Jason Smith thought he’d have an easier time filling jobs at his three auto repair shops after Indiana’s governor announced that pandemic unemployment benefits would end in mid-June.
But it hasn’t worked out that way so far.
While he is getting more applications for the auto technician, service consultant and administrative assistant postings, the job seekers haven’t responded to his requests for interviews. Smith has reached out to more than three dozen people in the last month, but he only heard back from a few, who said they weren’t interested in the position.
“I thought it was going to be a situation where it’s like: ‘Everyone, let’s get back to work,’ ” said Smith, who had to transfer staff from his other locations in and around Merrillville, Indiana, to open a third shop in June. “We’re getting applications, but we aren’t getting any responses.”
Indiana is one of at least 26 states that are ending at least one of the pandemic unemployment benefits programs early, citing widespread worker shortages. (An Indiana state judge ruled Friday afternoon that the benefits must continue while a lawsuit challenging the termination works its way through the court system. Republican Gov. Eric Holcomb is considering an appeal.)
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Governors argue that the more generous payments, including the $300 federal weekly boost, are keeping workers on the sidelines.
At least 20 have already ceased the payments, and the rest will do so by the end of July. States had to give 30 days’ notice before ending the benefits, which will last until early September in the states that are continuing them.
In addition to the $300 supplement, the federal programs provide compensation to freelancers, the self-employed, independent contractors and certain people affected by the coronavirus, and to those who have exhausted their regular state benefits.
Too soon to tell
It’s not yet clear whether ending the benefits early is, in fact, pushing people to return to work.
Job search activity is a bit above the national trend in the 13 states terminating payments at the end of June or early July, but below trend in the dozen states that ended benefits in mid-June, according to data published last week by Indeed, an online jobs site.
Meanwhile, Missouri’s Department of Higher Education & Workforce Development is seeing an uptick in traffic at its job centers. Residents are looking for job search assistance and training opportunities, the agency said. The pandemic benefits ended there on June 12.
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Discount retail chain Ollie’s Bargain Outlet said it is seeing more job applicants for its stores and warehouses in states that have ended the federal benefits, pointing to Texas and Georgia as examples.
“In the states that are starting to end the federal unemployment benefits, we saw a higher number of applicants going into our stores and our distribution centers without a doubt,” CEO John Swygert said at a retail conference last week. “The folks that are still getting full unemployment benefits, I think they’re going to be a little bit delayed until those run out.”
At ZipRecruiter, the number of job applications submitted the week ending June 19 was up between 7.6% and 15% in the states ending benefits in June, compared to the prior week, but up only a little more than 1% in the states terminating payments in July or continuing them until early September.
Also, people in states that are cutting off benefits in June say they want to return to work a bit sooner than those in states continuing them for longer, said Julia Pollak, labor economist at ZipRecruiter, citing a survey conducted by the job site.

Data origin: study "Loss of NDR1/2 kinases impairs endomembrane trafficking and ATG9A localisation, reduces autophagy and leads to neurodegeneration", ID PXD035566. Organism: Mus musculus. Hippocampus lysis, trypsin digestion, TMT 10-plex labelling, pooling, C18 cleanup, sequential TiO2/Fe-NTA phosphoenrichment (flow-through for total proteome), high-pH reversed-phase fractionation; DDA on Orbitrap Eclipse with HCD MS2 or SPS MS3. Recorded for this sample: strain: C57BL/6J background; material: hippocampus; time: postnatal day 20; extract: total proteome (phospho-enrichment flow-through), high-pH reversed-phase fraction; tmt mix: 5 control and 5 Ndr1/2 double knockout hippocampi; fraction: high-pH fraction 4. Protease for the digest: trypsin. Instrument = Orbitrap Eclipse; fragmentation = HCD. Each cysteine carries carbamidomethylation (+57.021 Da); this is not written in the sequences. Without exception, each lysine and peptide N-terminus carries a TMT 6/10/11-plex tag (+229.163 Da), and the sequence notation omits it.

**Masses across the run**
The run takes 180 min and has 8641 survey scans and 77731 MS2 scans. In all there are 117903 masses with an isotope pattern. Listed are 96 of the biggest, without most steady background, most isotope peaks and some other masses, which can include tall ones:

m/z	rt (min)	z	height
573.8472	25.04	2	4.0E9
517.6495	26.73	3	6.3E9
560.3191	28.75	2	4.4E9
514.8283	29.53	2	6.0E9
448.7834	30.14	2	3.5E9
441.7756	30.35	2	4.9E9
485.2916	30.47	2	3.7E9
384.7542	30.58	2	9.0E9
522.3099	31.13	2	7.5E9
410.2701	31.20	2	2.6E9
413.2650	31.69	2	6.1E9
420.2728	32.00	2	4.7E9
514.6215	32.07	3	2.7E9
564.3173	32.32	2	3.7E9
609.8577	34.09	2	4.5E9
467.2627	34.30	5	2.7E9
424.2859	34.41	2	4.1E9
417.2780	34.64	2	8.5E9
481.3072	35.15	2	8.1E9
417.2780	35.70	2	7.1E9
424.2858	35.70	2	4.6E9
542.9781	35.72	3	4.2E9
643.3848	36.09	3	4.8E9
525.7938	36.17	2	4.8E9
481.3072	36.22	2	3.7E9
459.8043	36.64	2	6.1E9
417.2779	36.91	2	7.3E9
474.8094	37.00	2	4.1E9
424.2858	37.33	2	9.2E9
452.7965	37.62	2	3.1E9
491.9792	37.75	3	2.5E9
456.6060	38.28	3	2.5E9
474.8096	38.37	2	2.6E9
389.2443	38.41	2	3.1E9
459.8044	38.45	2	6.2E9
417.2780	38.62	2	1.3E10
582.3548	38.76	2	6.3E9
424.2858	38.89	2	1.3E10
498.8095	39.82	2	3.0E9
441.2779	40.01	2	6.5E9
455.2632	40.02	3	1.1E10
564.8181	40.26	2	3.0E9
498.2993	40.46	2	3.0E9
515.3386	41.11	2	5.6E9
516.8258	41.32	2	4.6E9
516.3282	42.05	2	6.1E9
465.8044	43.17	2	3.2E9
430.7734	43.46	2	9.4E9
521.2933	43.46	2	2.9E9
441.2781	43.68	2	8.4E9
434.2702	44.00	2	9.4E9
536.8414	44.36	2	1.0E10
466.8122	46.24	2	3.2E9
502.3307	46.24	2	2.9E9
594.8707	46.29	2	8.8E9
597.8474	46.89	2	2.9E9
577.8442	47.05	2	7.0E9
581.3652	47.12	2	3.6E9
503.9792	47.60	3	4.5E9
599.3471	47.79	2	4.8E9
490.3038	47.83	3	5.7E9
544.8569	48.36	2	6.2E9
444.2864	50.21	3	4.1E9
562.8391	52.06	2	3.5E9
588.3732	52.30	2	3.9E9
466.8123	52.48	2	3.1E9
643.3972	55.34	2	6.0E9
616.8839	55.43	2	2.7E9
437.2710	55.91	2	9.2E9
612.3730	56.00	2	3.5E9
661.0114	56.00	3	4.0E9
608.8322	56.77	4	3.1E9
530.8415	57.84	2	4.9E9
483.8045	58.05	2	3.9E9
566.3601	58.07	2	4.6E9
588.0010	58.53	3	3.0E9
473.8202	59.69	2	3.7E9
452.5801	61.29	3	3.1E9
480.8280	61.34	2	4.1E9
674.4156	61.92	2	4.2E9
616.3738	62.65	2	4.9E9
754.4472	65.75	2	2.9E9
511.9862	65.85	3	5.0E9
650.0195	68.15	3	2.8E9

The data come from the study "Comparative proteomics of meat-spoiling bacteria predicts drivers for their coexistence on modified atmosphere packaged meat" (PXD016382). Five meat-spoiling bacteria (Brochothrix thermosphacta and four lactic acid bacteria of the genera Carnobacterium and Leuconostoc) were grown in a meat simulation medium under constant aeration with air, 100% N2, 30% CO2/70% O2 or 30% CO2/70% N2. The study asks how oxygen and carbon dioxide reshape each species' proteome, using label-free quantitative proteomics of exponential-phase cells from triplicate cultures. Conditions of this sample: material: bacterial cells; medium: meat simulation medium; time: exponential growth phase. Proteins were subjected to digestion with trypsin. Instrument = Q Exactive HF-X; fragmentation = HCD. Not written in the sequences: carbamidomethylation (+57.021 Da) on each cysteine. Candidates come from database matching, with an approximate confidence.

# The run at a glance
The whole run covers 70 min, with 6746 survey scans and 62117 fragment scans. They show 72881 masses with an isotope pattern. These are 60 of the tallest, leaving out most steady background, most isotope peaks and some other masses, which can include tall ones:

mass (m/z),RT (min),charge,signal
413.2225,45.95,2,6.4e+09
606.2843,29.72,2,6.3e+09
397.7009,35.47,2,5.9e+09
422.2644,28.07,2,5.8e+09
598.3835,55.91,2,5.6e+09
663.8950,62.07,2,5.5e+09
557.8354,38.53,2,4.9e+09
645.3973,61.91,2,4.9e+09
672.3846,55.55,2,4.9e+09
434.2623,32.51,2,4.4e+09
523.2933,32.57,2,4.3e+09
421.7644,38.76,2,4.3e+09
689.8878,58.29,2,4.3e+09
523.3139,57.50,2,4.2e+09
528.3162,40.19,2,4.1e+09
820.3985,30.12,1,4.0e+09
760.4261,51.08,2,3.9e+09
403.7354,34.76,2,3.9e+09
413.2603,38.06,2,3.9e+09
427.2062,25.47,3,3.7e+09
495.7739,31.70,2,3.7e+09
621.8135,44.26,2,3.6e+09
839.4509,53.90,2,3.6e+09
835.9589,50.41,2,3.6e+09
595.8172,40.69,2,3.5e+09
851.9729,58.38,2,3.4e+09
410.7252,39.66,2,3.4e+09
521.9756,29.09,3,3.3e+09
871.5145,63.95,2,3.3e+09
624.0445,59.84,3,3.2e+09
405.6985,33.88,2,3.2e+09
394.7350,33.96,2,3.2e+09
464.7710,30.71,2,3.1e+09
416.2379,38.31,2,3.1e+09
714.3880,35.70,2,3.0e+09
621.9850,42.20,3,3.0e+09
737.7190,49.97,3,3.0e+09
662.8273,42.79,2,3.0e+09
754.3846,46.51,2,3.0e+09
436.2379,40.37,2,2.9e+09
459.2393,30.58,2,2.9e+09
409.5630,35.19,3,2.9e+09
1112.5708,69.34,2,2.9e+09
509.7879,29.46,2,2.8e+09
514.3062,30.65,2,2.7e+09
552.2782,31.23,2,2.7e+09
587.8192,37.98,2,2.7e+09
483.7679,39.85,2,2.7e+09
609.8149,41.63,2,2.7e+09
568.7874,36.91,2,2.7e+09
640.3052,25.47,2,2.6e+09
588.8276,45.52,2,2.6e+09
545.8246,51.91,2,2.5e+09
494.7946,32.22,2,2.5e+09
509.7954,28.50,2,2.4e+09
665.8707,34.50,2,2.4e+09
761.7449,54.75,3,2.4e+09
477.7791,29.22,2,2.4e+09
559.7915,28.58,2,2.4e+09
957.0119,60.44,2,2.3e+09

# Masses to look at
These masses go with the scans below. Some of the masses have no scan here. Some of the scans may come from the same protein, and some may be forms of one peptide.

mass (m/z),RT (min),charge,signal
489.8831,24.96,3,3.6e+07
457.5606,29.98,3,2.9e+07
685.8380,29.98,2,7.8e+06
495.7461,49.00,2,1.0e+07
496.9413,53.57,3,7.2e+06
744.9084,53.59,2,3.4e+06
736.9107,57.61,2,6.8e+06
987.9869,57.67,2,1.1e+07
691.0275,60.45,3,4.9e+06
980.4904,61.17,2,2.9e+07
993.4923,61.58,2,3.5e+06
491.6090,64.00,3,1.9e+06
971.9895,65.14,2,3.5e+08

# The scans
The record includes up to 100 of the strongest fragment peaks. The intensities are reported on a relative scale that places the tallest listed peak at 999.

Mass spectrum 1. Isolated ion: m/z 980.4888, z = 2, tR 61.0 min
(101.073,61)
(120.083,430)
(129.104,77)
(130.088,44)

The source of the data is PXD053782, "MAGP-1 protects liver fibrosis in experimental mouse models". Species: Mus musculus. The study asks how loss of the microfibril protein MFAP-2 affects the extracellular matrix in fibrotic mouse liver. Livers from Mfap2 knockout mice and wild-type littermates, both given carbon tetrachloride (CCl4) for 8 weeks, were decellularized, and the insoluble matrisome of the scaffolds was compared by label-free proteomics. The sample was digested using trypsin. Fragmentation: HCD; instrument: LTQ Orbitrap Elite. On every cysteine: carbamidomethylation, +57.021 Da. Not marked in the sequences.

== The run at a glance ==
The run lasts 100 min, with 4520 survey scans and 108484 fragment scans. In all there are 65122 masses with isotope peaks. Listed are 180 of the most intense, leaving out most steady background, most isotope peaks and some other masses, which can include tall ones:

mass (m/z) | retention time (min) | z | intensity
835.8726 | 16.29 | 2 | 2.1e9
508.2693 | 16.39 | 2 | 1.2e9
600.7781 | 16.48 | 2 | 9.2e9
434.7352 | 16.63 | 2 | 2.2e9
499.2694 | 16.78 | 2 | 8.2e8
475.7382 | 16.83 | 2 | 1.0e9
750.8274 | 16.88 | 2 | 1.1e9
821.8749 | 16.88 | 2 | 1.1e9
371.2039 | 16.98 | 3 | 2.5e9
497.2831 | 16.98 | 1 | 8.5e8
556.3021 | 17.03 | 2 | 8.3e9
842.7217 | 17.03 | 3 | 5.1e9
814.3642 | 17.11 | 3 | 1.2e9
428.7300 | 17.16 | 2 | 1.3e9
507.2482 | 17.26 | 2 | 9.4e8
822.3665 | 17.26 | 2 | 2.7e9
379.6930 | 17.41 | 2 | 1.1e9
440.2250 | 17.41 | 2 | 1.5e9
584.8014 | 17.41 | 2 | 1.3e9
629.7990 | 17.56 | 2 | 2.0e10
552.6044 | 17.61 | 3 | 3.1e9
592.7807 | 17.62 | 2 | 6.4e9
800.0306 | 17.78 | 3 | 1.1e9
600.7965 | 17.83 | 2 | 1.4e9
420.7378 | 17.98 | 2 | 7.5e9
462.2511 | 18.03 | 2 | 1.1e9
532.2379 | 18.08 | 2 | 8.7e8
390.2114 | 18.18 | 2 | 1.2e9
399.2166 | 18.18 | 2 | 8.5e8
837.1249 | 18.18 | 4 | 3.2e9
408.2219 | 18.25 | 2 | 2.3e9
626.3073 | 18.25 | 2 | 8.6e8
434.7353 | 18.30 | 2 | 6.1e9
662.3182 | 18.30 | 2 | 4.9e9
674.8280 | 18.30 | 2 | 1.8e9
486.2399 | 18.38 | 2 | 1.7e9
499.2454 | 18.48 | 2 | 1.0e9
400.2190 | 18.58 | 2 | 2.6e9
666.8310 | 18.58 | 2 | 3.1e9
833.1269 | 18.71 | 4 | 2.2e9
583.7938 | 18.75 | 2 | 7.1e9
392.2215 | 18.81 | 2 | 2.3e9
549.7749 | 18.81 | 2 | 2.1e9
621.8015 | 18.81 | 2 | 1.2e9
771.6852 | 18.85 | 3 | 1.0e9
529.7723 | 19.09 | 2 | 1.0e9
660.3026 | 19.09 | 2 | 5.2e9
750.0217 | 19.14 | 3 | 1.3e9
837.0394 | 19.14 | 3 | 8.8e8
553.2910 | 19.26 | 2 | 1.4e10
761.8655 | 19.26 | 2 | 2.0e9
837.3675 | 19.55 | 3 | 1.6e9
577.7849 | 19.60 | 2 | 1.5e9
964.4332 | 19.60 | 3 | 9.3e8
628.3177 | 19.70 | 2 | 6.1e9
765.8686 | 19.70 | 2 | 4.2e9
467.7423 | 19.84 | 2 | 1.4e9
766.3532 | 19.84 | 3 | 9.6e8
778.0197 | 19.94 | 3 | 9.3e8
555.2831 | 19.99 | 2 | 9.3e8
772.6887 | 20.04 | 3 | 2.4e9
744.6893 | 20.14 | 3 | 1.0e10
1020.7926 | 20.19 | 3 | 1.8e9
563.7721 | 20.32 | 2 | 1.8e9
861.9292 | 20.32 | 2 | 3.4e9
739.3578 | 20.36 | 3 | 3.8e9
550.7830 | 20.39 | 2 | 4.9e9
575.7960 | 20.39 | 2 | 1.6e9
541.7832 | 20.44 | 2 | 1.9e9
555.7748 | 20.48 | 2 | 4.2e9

The data can be volatile, so Pollak said she will be keeping an eye on the job application trends, which could also be affected by the reinstatement of work search requirements in many states. In Indiana, for instance, the jobless have to complete at least one job search activity each week starting the week of June 6.
Even those who pushed for the termination of benefits say it’s too soon to tell if it has made a difference. Officials at the Iowa and Missouri chambers of commerce and the National Federation of Independent Business chapters in several southern states say their members have not reported definitive trends.
“People have got to adjust back to a more normal way of doing things,” said Dan Mehan, president of the Missouri Chamber of Commerce.
There are many reasons why the jobless are not yet returning in droves, experts say. Many must still contend with child care issues or remain afraid they’ll catch Covid-19.
“Federal unemployment benefits are not the sole reason we are seeing these labor constraints,” said AnnElizabeth Konkel, an economist at Indeed. “You really can’t discount Covid-19’s effect on the labor market.”
Some laid-off workers are also looking to change industries, find more favorable work schedules or earn higher wages.
Jerry Akers, who owns 29 Great Clips salon franchises in Iowa and Nebraska, contacted some former employees about returning to the job, which entails some evening and weekend shifts. They told him they would like a different lifestyle and are willing to live on less money to achieve it.
Akers, who offers health and retirement benefits, has already raised his wages by $2 an hour since the start of the pandemic. While he’s getting a ton of applicants for his 60 openings, few people are actually accepting his job offers.
“They are just not ready to go back to work. They are not interested,” he said, noting child care is also a major issue, among other factors. “I think it’s going to take a while for that to play out. This is something we may be living with for a year or maybe even two years.”
CNN’s Nathaniel Meyersohn contributed to this report.